[Editor's Note: After more than three decades in power, President Ali Abdullah Saleh handed over power on Wednesday, bowing to the protesters who have spent months in occupying "Change Square" and other locations across the country.
But the violence in Yemen hasn't ended. On Thursday, five protesters were killed by Saleh loyalists. While the end of Saleh's brutal reign is an important step, the bitterness of Yemeni politics means the country has a long way before it's stable. In the Fall 2011 issue of World Policy Journal, Jennifer Steil explores how politics have put Yemen on the brink of a humanitarian catastrophe.]
By Jennifer Steil
SANA’A—It’s 2009. Dust from the recent bombings still hangs in the warm air of Sa’dah, a city 113 miles north of Yemen’s capital, just shy of the frontier with Saudi Arabia and the vast desert known as the Empty Quarter. A five-year-old girl stands crying in the street. Hungry, thirsty, and alone, she has been wandering in the ruins of her home, searching for her mother, father, or any other family members, all of whom have vanished in the devastating battles between the Houthi Shiite rebels and the government. She finds no one.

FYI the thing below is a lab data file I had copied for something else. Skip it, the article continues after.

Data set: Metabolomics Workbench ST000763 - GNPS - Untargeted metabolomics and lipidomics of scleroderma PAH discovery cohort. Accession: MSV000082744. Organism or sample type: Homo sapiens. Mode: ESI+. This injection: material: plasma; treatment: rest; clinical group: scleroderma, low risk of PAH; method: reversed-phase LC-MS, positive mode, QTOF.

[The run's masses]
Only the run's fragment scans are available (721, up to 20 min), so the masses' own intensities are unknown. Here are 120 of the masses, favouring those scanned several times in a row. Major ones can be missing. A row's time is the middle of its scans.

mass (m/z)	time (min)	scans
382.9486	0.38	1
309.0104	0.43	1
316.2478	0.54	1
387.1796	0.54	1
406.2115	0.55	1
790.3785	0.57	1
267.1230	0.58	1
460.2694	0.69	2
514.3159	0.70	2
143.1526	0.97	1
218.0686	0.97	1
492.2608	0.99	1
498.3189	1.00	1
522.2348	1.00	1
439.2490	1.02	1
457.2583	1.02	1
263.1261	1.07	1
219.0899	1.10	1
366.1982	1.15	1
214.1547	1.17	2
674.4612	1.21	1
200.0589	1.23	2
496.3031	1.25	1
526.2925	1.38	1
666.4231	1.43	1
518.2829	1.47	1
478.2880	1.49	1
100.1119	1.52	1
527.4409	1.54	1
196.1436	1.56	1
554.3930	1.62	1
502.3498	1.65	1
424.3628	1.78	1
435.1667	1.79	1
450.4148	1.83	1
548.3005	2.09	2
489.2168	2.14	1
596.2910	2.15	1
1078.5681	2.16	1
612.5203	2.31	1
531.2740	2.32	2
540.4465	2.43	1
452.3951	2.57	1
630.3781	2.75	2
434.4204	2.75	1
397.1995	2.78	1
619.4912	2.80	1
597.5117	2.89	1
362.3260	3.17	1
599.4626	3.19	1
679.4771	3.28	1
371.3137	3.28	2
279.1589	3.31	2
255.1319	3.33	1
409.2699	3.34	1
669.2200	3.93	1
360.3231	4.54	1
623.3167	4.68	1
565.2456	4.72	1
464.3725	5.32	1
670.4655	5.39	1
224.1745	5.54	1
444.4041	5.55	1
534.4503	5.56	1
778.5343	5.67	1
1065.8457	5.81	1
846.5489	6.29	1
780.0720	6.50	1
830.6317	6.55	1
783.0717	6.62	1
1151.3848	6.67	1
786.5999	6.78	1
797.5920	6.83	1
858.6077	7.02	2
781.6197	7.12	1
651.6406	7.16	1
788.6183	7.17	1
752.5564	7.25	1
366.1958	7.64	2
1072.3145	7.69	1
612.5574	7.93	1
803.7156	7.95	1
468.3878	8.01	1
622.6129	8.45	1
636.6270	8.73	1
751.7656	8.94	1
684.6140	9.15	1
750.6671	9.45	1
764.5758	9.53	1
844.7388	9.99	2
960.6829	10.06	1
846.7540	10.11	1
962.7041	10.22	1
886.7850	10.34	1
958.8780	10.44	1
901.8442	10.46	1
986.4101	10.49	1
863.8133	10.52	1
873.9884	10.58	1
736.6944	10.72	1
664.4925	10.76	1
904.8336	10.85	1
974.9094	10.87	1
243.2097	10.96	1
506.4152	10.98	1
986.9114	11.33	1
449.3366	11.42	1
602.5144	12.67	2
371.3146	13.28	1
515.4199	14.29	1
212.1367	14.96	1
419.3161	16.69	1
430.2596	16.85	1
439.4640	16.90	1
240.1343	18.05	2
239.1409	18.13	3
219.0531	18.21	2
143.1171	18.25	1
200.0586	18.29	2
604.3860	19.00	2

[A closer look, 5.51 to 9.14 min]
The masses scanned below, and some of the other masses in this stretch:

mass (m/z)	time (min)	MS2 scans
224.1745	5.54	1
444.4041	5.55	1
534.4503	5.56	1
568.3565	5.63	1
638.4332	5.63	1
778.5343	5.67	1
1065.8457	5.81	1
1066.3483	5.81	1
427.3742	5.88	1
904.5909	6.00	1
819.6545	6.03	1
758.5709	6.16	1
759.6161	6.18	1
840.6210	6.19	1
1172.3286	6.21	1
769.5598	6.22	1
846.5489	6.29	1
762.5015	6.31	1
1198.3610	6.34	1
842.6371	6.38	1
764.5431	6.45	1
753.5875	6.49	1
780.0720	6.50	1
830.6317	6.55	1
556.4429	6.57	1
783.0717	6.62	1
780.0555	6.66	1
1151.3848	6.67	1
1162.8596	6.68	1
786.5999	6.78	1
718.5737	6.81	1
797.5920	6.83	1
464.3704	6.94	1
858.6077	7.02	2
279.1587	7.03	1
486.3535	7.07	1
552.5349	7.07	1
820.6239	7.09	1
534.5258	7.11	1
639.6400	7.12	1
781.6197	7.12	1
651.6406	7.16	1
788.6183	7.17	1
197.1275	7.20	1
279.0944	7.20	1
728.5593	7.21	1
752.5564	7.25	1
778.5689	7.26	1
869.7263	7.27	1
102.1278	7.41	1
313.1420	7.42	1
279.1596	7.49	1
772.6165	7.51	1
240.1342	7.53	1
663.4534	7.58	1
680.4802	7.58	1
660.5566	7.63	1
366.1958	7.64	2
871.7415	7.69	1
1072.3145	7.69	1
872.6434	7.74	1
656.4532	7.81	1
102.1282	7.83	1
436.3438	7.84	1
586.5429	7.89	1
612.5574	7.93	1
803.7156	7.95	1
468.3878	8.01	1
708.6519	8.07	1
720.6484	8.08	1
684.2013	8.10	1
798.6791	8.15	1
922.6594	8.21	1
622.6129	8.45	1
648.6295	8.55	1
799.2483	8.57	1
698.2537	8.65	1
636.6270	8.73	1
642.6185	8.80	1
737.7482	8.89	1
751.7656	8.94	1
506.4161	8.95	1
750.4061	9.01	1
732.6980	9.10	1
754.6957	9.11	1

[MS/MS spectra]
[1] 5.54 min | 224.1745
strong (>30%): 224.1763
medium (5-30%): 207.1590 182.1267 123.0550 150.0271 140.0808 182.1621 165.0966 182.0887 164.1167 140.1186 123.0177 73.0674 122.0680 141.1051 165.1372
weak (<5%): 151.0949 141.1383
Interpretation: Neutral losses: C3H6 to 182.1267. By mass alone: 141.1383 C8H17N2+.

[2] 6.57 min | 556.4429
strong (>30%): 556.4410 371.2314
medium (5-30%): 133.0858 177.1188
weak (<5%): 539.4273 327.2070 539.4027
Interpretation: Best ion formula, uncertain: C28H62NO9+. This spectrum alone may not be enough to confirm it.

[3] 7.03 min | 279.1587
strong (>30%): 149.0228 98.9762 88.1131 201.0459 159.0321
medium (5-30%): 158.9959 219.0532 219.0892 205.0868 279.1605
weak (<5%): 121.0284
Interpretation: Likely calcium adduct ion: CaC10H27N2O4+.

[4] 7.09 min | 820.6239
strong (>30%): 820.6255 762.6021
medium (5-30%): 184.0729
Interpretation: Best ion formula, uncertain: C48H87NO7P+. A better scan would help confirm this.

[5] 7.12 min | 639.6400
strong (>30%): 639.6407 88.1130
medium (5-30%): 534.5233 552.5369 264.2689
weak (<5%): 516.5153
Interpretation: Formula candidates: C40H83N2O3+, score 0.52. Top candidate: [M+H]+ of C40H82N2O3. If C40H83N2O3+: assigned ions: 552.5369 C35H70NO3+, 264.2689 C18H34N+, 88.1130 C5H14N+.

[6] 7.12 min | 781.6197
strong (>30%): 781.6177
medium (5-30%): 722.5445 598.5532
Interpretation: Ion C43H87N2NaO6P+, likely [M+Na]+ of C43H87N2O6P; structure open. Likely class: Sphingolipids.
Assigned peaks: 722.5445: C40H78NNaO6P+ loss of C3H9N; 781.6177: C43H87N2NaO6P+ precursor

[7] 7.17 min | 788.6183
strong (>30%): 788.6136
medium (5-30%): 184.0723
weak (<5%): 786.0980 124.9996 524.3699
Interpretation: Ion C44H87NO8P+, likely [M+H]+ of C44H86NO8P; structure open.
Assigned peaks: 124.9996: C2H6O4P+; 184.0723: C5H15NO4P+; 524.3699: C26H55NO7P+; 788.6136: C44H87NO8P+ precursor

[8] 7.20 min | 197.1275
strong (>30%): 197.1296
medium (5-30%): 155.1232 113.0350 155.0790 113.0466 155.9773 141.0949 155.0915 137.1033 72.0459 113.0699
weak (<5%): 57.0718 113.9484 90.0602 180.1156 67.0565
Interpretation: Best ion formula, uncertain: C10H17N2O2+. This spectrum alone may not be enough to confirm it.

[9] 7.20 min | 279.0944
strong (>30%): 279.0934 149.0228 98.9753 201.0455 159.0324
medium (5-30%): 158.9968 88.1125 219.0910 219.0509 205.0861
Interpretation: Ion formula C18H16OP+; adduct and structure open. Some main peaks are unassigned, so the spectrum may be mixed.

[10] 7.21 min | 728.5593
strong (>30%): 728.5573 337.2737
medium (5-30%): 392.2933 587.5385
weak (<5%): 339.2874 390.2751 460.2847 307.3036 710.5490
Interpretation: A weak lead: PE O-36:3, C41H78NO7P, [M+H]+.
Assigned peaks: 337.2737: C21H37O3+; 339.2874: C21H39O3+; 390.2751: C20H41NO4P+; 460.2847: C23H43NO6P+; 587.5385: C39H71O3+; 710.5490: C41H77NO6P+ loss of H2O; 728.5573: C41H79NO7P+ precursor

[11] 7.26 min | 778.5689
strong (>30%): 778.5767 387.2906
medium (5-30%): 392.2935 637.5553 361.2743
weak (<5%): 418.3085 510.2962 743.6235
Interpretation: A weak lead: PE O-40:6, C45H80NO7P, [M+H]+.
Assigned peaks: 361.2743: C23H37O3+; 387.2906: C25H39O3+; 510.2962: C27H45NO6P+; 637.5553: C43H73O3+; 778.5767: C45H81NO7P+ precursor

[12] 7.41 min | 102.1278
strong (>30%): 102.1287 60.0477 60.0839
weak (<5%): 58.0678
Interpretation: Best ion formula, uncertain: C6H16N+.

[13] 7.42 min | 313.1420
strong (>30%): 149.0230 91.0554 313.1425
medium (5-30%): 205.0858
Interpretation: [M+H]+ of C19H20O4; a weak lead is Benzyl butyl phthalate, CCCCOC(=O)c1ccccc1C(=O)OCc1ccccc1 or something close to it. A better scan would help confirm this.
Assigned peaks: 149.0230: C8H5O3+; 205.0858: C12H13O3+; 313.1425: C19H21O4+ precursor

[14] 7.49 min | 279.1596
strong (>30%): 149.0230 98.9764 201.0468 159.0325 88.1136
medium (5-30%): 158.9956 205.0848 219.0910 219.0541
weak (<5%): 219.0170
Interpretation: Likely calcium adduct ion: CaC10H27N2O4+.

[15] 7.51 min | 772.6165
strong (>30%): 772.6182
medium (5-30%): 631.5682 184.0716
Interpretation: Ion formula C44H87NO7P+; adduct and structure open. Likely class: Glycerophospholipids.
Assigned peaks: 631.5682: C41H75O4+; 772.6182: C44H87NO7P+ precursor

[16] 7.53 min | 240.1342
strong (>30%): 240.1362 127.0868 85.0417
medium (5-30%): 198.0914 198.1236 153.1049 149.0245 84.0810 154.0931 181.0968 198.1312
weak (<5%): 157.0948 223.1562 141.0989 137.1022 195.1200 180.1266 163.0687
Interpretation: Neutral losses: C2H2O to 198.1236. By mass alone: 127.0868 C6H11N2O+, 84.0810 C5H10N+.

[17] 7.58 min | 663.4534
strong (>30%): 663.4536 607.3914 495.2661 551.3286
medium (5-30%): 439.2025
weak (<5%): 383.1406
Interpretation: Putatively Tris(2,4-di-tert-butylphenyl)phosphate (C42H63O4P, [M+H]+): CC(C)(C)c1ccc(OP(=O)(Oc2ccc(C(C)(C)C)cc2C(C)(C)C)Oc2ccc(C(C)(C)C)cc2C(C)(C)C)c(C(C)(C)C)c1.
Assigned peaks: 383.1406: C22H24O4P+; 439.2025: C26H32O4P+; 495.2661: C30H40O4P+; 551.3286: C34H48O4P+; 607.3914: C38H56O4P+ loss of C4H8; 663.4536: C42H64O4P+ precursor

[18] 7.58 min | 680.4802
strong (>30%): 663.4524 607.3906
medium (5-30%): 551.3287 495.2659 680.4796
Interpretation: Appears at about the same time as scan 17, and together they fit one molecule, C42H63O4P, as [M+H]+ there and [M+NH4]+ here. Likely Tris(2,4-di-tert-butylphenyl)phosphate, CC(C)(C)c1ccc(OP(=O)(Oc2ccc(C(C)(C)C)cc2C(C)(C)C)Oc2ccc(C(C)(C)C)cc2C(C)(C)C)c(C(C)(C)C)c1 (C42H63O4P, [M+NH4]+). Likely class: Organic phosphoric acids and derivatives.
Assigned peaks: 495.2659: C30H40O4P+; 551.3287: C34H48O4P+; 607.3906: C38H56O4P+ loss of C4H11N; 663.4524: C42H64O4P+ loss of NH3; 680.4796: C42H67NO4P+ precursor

At last, someone finds her. An old woman stops to help the weeping child but is unable to discover who she is. The traumatized girl cannot give her own name or the name of anyone in her family.
“I will be your grandmother,” the woman, Mariam Hadi Ali, says to the girl. She calls her Hadiya, which means “gift” in Arabic. Together, the two flee Sa’dah, seeking refuge from the bitter conflict.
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Jennifer Steil is the former editor of the Sana’a-based newspaper the Yemen Observer and the author of The Woman Who Fell From the Sky, An American Woman’s Adventures in the Oldest City on Earth. She lived in Yemen for four years.